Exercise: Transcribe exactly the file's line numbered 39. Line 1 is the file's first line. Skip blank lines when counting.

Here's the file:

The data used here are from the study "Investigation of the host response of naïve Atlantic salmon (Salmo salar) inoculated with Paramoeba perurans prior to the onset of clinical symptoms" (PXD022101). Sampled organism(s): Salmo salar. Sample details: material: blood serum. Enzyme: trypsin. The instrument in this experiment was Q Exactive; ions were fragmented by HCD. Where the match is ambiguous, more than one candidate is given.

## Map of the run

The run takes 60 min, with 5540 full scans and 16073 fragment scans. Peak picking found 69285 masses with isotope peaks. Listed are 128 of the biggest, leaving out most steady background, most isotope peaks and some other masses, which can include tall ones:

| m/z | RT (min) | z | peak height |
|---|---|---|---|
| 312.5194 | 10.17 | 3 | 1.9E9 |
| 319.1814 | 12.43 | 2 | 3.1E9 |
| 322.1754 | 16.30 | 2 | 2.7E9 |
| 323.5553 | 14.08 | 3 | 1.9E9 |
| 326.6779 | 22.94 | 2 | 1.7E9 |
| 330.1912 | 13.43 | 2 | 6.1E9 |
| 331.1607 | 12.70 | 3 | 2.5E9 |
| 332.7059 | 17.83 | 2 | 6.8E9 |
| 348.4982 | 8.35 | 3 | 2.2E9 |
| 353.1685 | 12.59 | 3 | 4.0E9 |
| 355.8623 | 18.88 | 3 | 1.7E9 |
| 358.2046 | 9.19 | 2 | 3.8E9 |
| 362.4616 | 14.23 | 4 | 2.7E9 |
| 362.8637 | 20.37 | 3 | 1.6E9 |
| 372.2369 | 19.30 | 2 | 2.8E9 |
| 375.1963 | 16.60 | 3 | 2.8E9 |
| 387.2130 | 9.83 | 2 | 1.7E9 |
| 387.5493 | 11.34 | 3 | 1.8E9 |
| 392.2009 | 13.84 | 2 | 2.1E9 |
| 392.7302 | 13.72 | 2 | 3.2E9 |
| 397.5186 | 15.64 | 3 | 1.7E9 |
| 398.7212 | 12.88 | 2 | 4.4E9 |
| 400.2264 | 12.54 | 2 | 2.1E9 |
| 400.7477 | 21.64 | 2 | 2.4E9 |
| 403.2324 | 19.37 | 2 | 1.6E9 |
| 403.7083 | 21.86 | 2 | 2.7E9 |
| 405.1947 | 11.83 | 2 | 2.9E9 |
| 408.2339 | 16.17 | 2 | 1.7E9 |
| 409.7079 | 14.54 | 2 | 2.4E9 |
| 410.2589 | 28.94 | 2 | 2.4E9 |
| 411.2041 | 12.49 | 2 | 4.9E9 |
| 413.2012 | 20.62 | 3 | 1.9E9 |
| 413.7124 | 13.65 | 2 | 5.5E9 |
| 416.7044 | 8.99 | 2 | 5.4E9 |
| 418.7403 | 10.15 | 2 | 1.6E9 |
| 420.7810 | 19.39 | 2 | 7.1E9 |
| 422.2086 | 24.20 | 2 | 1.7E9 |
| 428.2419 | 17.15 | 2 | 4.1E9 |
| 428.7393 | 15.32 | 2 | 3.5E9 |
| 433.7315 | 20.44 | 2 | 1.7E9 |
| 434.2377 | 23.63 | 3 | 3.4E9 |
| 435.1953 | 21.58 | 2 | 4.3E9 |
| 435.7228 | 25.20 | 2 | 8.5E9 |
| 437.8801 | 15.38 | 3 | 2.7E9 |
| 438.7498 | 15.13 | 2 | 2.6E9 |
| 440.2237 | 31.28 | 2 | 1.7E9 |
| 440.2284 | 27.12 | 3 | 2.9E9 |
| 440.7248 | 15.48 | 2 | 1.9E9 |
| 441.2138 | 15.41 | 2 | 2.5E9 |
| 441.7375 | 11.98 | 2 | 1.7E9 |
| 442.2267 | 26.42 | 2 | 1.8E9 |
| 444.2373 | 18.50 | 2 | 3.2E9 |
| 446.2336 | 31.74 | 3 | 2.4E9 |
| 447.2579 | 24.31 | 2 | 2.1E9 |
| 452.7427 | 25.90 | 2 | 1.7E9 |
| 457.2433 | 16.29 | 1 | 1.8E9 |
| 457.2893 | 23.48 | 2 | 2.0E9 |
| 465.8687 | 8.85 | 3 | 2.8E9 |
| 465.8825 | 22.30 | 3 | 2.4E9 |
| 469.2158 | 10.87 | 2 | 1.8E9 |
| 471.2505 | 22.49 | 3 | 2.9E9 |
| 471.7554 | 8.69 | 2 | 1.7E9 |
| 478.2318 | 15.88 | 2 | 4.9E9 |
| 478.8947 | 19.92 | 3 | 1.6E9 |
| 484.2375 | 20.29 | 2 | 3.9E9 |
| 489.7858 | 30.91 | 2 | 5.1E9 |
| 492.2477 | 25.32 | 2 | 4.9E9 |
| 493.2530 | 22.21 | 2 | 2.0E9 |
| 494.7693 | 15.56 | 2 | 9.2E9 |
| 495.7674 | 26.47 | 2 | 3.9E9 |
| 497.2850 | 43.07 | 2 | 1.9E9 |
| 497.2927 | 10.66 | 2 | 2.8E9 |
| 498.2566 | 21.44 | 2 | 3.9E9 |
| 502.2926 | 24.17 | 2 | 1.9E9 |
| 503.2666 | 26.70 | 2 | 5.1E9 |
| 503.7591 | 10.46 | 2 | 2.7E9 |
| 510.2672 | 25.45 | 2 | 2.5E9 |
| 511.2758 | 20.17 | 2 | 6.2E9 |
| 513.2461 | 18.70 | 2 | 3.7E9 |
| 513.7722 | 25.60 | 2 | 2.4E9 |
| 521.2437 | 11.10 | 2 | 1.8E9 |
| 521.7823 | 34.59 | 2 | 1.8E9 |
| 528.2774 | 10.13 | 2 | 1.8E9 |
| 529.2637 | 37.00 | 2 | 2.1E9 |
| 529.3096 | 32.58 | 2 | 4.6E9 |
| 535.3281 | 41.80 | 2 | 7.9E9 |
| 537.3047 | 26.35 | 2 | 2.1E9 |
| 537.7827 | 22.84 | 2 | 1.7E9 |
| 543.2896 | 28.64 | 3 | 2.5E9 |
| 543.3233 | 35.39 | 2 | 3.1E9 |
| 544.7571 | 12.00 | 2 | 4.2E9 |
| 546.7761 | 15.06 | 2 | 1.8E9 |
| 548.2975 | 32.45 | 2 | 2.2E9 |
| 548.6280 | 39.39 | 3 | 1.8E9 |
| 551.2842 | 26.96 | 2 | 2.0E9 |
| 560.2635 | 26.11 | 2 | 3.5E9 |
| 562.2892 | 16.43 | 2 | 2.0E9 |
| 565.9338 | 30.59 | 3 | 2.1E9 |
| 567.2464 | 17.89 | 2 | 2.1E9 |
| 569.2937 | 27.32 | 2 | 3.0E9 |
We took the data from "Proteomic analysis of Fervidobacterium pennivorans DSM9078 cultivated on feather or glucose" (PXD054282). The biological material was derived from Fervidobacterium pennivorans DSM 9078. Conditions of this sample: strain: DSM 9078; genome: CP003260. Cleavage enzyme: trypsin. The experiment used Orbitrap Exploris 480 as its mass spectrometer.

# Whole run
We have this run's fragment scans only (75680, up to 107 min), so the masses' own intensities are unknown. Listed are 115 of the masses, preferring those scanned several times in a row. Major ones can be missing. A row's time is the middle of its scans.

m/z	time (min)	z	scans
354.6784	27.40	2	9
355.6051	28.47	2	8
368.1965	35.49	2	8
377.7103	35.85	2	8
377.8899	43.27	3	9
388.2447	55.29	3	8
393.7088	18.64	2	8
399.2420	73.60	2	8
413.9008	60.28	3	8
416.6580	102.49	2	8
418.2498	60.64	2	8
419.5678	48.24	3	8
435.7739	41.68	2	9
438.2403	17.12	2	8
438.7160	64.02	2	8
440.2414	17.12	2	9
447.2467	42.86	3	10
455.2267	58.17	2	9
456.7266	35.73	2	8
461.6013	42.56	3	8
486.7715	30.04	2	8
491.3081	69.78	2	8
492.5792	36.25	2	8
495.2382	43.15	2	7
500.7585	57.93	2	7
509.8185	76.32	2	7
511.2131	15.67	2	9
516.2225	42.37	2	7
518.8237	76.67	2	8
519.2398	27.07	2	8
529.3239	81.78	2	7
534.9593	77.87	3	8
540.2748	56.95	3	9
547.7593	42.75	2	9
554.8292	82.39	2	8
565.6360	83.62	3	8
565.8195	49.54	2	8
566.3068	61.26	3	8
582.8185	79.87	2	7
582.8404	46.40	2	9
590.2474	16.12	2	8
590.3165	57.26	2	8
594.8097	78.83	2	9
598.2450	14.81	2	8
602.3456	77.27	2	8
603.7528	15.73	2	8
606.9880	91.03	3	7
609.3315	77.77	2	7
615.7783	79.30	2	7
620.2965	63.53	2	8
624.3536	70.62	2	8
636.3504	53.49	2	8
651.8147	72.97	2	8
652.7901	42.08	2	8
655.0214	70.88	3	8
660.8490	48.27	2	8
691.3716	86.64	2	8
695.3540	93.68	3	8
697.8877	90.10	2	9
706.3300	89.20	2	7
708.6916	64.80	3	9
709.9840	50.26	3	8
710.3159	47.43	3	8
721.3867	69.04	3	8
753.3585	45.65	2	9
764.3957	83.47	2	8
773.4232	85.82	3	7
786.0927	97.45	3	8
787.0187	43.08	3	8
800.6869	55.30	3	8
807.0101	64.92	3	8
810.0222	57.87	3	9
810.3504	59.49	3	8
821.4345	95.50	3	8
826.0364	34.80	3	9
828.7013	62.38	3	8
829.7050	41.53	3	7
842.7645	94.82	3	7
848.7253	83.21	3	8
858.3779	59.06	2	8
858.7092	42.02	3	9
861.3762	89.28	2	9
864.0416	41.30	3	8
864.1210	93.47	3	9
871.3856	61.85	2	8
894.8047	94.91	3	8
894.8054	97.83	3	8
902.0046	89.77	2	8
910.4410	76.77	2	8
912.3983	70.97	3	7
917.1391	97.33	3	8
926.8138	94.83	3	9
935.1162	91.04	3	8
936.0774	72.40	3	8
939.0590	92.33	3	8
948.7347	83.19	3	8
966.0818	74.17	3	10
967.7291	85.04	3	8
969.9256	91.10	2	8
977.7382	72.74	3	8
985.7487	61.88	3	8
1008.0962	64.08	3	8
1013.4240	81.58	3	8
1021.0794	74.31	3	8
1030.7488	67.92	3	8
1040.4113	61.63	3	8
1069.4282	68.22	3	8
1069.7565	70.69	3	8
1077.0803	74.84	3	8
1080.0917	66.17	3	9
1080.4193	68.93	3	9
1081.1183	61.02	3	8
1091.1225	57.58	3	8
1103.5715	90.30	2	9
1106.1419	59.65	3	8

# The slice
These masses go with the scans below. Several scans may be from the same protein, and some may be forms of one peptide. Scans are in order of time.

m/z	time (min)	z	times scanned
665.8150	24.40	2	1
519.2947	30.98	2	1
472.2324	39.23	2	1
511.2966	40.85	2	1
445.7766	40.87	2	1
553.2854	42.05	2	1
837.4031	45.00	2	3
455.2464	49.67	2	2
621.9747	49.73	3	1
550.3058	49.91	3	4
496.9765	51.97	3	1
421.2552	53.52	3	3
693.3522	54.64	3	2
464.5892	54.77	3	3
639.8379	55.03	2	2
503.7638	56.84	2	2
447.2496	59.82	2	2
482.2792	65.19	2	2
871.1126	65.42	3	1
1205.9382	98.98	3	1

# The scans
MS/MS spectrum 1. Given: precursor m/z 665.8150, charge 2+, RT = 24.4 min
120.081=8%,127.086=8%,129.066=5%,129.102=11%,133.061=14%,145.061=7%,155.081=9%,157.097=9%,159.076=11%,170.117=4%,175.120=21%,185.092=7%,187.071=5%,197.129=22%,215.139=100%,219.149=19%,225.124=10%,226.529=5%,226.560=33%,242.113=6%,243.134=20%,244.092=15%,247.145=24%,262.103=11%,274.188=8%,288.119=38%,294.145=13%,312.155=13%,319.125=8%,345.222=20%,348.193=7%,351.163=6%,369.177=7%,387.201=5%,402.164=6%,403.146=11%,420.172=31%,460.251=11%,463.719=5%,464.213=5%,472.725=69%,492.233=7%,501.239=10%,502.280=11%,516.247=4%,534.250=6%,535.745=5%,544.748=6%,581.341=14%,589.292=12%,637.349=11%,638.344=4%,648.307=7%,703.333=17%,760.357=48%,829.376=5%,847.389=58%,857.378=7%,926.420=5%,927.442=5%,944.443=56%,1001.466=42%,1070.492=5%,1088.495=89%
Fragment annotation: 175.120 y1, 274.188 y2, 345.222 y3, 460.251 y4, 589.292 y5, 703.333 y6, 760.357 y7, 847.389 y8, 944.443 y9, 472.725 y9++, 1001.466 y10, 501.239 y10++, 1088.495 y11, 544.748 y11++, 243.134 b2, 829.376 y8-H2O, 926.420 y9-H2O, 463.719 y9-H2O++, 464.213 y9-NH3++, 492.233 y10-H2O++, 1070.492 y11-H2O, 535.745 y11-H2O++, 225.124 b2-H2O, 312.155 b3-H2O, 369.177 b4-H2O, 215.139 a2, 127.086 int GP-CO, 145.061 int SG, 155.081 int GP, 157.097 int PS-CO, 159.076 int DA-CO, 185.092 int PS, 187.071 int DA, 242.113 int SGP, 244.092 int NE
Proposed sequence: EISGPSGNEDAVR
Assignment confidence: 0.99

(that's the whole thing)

| 416.7044 | 8.99 | 2 | 5.4E9 |